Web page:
By the early 1960s, helicopters had matured enough that they could be used to carry more than just a handful of people. The UH-1 Huey could carry up to 14 people or nearly 4,000 pounds. This capability meant that for the first time the Army could bring troops into a location with pinpoint accuracy. They could also exfiltrate those same troops. These troops could even be behind enemy lines. Resupply could also be by helicopter.

This concept became known as “airmobile”, a designation the 1st Cavalry Division received provisionally. This is still the term used today for the 101st Airborne Division (Airmobile). The first test of the concept in battle would fall to Moore in 1965. Galloway was along for the ride, to document what was expected to be an easy American victory as well as the novel use of the helicopter as the steed upon which a new breed of infantryman would ride into battle.

First Boots on the Ground
(Artist William S. Phillips)

The Battle of La Drang was the first large-scale US battle of the war. Previous fights had only involved small elements of American forces. The battle would be described by Galloway as “the battle that convinced Ho Chi Minh he could win”.

At the end of the bloody five-day battle, 500 Americans would be dead or wounded (out of 1,000 men involved) and the North Vietnamese suffered between 1,000 and 1,700 casualties out of their 2,500 men.

On the first day of the battle, the Americans were attacked from multiple sides, with one platoon totally encircled and cut off, but were able to dig in and hold a 360 degree perimeter into the night.

On day 2, the North Vietnamese attacked in a three-pronged front. Moore ordered his Air Force liaison officer to call a “Broken Arrow.” This is the last call any commander wants to make, any forward controller wants to send, and any aircrew wants to hear. It’s the code that the American position is about to be overrun and so air and artillery support should begin firing at danger close distances. That is to say, the friendly bombs, rockets, and shells would be landing at the Americans’ feet.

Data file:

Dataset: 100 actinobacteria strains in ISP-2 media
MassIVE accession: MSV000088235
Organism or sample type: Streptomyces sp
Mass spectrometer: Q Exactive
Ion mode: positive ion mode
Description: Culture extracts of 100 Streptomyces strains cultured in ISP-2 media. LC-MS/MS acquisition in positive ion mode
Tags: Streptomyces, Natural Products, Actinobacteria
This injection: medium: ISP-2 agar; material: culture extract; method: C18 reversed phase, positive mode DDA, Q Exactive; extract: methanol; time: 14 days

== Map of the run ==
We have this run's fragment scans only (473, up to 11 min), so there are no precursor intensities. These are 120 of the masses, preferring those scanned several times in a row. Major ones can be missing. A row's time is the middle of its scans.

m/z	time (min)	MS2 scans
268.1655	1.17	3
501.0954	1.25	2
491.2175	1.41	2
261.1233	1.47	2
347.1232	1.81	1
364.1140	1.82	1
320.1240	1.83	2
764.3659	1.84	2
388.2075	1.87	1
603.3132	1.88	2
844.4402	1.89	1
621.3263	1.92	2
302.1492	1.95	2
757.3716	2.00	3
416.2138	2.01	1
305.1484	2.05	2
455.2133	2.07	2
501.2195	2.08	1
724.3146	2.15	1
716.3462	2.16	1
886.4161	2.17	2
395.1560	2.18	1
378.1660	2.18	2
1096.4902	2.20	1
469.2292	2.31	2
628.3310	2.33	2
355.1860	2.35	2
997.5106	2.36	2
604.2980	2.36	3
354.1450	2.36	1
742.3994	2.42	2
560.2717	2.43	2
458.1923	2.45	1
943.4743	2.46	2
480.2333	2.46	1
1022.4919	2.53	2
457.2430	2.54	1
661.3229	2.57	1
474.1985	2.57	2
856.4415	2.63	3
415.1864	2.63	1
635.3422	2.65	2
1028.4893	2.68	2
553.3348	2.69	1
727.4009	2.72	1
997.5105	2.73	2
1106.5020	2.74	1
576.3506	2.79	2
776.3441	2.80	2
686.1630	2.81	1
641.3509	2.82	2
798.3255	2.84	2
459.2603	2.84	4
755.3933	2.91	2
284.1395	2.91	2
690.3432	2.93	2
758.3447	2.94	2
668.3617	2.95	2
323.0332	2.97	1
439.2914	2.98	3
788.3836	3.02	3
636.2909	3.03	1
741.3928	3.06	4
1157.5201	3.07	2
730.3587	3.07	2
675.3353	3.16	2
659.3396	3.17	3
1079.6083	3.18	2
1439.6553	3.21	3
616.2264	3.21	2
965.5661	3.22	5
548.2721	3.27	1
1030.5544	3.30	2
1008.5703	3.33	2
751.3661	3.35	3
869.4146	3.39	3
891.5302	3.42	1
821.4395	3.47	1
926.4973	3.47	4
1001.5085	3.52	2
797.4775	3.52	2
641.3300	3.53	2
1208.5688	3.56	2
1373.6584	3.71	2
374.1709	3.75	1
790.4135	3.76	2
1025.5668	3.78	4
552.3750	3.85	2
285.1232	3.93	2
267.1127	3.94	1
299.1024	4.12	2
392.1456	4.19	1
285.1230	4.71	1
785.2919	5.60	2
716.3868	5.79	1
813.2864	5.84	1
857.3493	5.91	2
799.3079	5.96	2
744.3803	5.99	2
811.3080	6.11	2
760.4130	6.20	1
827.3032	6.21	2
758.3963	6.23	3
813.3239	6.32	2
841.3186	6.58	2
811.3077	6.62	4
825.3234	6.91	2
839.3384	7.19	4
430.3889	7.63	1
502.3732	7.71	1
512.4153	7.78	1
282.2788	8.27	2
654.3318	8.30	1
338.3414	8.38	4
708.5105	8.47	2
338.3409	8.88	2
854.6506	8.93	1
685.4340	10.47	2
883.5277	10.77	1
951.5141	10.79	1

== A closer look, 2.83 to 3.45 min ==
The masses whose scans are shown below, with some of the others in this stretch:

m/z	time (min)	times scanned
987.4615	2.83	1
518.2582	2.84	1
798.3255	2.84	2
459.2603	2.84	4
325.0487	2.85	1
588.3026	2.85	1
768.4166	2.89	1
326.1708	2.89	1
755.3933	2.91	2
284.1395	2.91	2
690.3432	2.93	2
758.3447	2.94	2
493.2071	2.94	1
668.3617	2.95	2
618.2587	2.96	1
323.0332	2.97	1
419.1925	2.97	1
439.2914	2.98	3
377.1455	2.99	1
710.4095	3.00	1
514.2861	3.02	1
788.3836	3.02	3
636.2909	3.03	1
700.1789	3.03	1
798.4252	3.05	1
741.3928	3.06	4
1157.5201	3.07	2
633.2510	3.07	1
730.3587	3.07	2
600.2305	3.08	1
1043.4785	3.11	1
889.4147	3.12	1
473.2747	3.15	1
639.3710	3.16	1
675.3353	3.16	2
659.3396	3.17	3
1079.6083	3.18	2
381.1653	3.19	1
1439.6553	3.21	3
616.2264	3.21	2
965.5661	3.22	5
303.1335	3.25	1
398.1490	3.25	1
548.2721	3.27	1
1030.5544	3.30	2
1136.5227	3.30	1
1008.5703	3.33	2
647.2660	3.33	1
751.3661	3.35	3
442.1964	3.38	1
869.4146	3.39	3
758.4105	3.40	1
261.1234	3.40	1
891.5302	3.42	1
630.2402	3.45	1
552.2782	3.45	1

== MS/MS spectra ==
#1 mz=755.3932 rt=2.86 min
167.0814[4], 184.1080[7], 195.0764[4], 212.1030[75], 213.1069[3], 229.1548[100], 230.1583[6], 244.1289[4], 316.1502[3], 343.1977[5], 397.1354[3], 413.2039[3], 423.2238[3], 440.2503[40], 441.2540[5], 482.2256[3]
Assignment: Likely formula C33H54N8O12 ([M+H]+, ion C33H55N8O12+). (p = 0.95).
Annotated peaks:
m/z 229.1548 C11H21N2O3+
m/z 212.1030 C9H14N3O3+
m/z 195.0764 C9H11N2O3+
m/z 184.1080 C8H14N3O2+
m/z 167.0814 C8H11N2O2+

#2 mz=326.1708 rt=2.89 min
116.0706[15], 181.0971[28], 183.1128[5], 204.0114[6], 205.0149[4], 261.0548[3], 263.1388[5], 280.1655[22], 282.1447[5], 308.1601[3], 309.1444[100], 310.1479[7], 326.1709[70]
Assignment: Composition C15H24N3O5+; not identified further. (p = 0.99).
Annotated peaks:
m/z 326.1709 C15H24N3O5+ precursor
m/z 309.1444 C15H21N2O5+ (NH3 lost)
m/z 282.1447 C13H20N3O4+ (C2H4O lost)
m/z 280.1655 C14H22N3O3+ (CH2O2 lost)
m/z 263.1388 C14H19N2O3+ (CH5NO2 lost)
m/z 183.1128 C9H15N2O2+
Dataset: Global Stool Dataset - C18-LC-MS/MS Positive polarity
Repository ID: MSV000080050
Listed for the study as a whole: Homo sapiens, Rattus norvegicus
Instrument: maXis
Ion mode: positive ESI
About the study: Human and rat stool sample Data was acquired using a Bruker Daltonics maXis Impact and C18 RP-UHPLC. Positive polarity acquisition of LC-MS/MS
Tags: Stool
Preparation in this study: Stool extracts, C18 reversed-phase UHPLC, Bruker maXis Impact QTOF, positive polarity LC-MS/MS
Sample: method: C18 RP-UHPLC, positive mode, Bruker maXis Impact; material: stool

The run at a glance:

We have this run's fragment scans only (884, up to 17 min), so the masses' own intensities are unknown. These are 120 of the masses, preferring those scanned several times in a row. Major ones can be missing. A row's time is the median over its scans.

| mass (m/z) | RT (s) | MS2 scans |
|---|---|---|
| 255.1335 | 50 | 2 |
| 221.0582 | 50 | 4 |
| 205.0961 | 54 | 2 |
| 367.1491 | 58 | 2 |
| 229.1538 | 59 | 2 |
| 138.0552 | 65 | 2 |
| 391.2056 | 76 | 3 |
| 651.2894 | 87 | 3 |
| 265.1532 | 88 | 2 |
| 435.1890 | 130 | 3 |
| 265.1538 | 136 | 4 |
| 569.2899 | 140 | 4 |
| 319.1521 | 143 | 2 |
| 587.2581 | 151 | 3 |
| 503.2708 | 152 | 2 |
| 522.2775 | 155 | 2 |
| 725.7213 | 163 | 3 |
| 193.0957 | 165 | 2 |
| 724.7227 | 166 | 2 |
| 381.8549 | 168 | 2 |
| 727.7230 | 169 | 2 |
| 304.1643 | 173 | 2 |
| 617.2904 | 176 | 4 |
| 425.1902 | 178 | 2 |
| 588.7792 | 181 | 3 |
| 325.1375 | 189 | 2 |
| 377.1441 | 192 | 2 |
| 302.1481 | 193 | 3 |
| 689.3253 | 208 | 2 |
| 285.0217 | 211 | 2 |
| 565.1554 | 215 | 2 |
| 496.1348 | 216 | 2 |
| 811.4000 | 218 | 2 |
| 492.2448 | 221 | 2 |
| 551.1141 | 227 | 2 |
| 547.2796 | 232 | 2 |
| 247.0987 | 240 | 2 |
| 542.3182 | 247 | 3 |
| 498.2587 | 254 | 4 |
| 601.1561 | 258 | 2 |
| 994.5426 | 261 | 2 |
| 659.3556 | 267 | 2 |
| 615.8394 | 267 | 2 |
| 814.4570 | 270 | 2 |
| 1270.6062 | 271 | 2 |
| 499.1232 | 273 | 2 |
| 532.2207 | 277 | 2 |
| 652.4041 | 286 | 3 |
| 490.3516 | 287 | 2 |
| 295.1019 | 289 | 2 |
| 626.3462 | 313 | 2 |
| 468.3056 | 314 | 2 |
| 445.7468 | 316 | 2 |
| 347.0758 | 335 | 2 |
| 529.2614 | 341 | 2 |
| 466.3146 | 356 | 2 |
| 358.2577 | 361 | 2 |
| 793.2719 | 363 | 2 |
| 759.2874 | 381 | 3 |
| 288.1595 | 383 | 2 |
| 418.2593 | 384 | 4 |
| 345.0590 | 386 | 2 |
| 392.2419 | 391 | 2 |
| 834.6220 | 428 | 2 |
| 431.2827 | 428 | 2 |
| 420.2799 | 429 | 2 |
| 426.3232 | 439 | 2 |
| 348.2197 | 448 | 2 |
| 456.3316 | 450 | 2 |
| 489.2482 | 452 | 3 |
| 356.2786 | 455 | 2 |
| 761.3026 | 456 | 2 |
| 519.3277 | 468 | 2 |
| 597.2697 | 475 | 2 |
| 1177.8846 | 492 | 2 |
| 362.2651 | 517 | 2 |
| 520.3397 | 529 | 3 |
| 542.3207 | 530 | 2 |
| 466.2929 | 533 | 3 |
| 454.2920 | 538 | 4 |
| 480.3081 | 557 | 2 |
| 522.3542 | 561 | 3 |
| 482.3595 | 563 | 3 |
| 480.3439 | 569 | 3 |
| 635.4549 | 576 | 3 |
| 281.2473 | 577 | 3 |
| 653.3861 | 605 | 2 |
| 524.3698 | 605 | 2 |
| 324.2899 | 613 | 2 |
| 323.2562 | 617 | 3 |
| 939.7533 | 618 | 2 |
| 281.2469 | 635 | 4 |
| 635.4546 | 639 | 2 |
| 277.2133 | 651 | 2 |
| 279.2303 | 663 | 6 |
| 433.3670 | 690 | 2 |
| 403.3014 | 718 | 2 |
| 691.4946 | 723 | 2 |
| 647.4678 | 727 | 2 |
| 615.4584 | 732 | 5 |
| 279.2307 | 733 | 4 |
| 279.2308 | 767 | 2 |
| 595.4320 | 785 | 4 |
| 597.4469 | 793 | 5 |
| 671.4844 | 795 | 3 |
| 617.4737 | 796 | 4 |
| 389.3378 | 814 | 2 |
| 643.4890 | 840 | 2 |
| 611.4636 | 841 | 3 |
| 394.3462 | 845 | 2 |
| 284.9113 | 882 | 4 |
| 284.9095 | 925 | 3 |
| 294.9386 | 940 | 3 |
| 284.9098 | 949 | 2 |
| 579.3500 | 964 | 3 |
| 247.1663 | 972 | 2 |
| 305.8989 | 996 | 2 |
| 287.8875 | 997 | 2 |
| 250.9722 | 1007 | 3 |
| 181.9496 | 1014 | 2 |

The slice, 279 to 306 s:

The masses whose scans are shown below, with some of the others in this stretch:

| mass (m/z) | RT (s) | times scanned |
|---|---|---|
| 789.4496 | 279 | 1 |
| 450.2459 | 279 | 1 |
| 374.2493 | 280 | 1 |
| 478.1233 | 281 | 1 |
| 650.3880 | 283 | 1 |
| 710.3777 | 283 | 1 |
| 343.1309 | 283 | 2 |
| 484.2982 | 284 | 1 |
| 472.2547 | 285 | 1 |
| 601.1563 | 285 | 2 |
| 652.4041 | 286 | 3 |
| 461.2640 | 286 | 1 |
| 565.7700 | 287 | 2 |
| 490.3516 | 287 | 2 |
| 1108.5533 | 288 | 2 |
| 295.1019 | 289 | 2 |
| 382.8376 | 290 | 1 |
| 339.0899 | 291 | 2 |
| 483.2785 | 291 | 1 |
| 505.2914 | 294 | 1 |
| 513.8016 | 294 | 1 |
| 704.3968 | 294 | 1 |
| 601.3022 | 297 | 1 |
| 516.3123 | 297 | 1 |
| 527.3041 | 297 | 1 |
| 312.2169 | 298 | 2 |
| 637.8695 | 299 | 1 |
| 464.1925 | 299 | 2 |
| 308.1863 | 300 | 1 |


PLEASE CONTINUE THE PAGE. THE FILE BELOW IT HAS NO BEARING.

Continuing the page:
Unfortunately one of these airstrikes landed within the American lines, killing several soldiers. Galloway, having refused repeated attempts to have him evacuated with the wounded, was present and helped to carry the wounded and dead to the “secure” Landing Zone X-Ray. He recounted, “[a]t LZ XRay 80 men died and 124 were wounded, many of them terribly.”

Galloway would remain with the soldiers of the 7th Cavalry until the end. Reporting on the events at the time, he remained connected to those who he’d shared the field of battle with, among them General Moore. The two men co-wrote the book which focused on Moore’s 1st Battalion/7th Cavalry Regiment. Though the movie adaptation stuck largely to the book, and was praised by Moore as the first film to get Vietnam combat “right”, it took some creative license. However, the movie does portray Galloway’s role in the battle accurately. Though he could have left at any time, he remained with the men of the 7th Cavalry and helped tend to the wounded.

“I was somebody when I went to Vietnam,” Galloway would later say. “I was somebody else when I came out. Eighty young American Soldiers laid down their lives so I could survive to tell their story. I have felt an incredible obligation and weight to tell their stories. I have done my best to live up to that obligation every day since then.”

Bronze Star Medal w/ “V” for Valor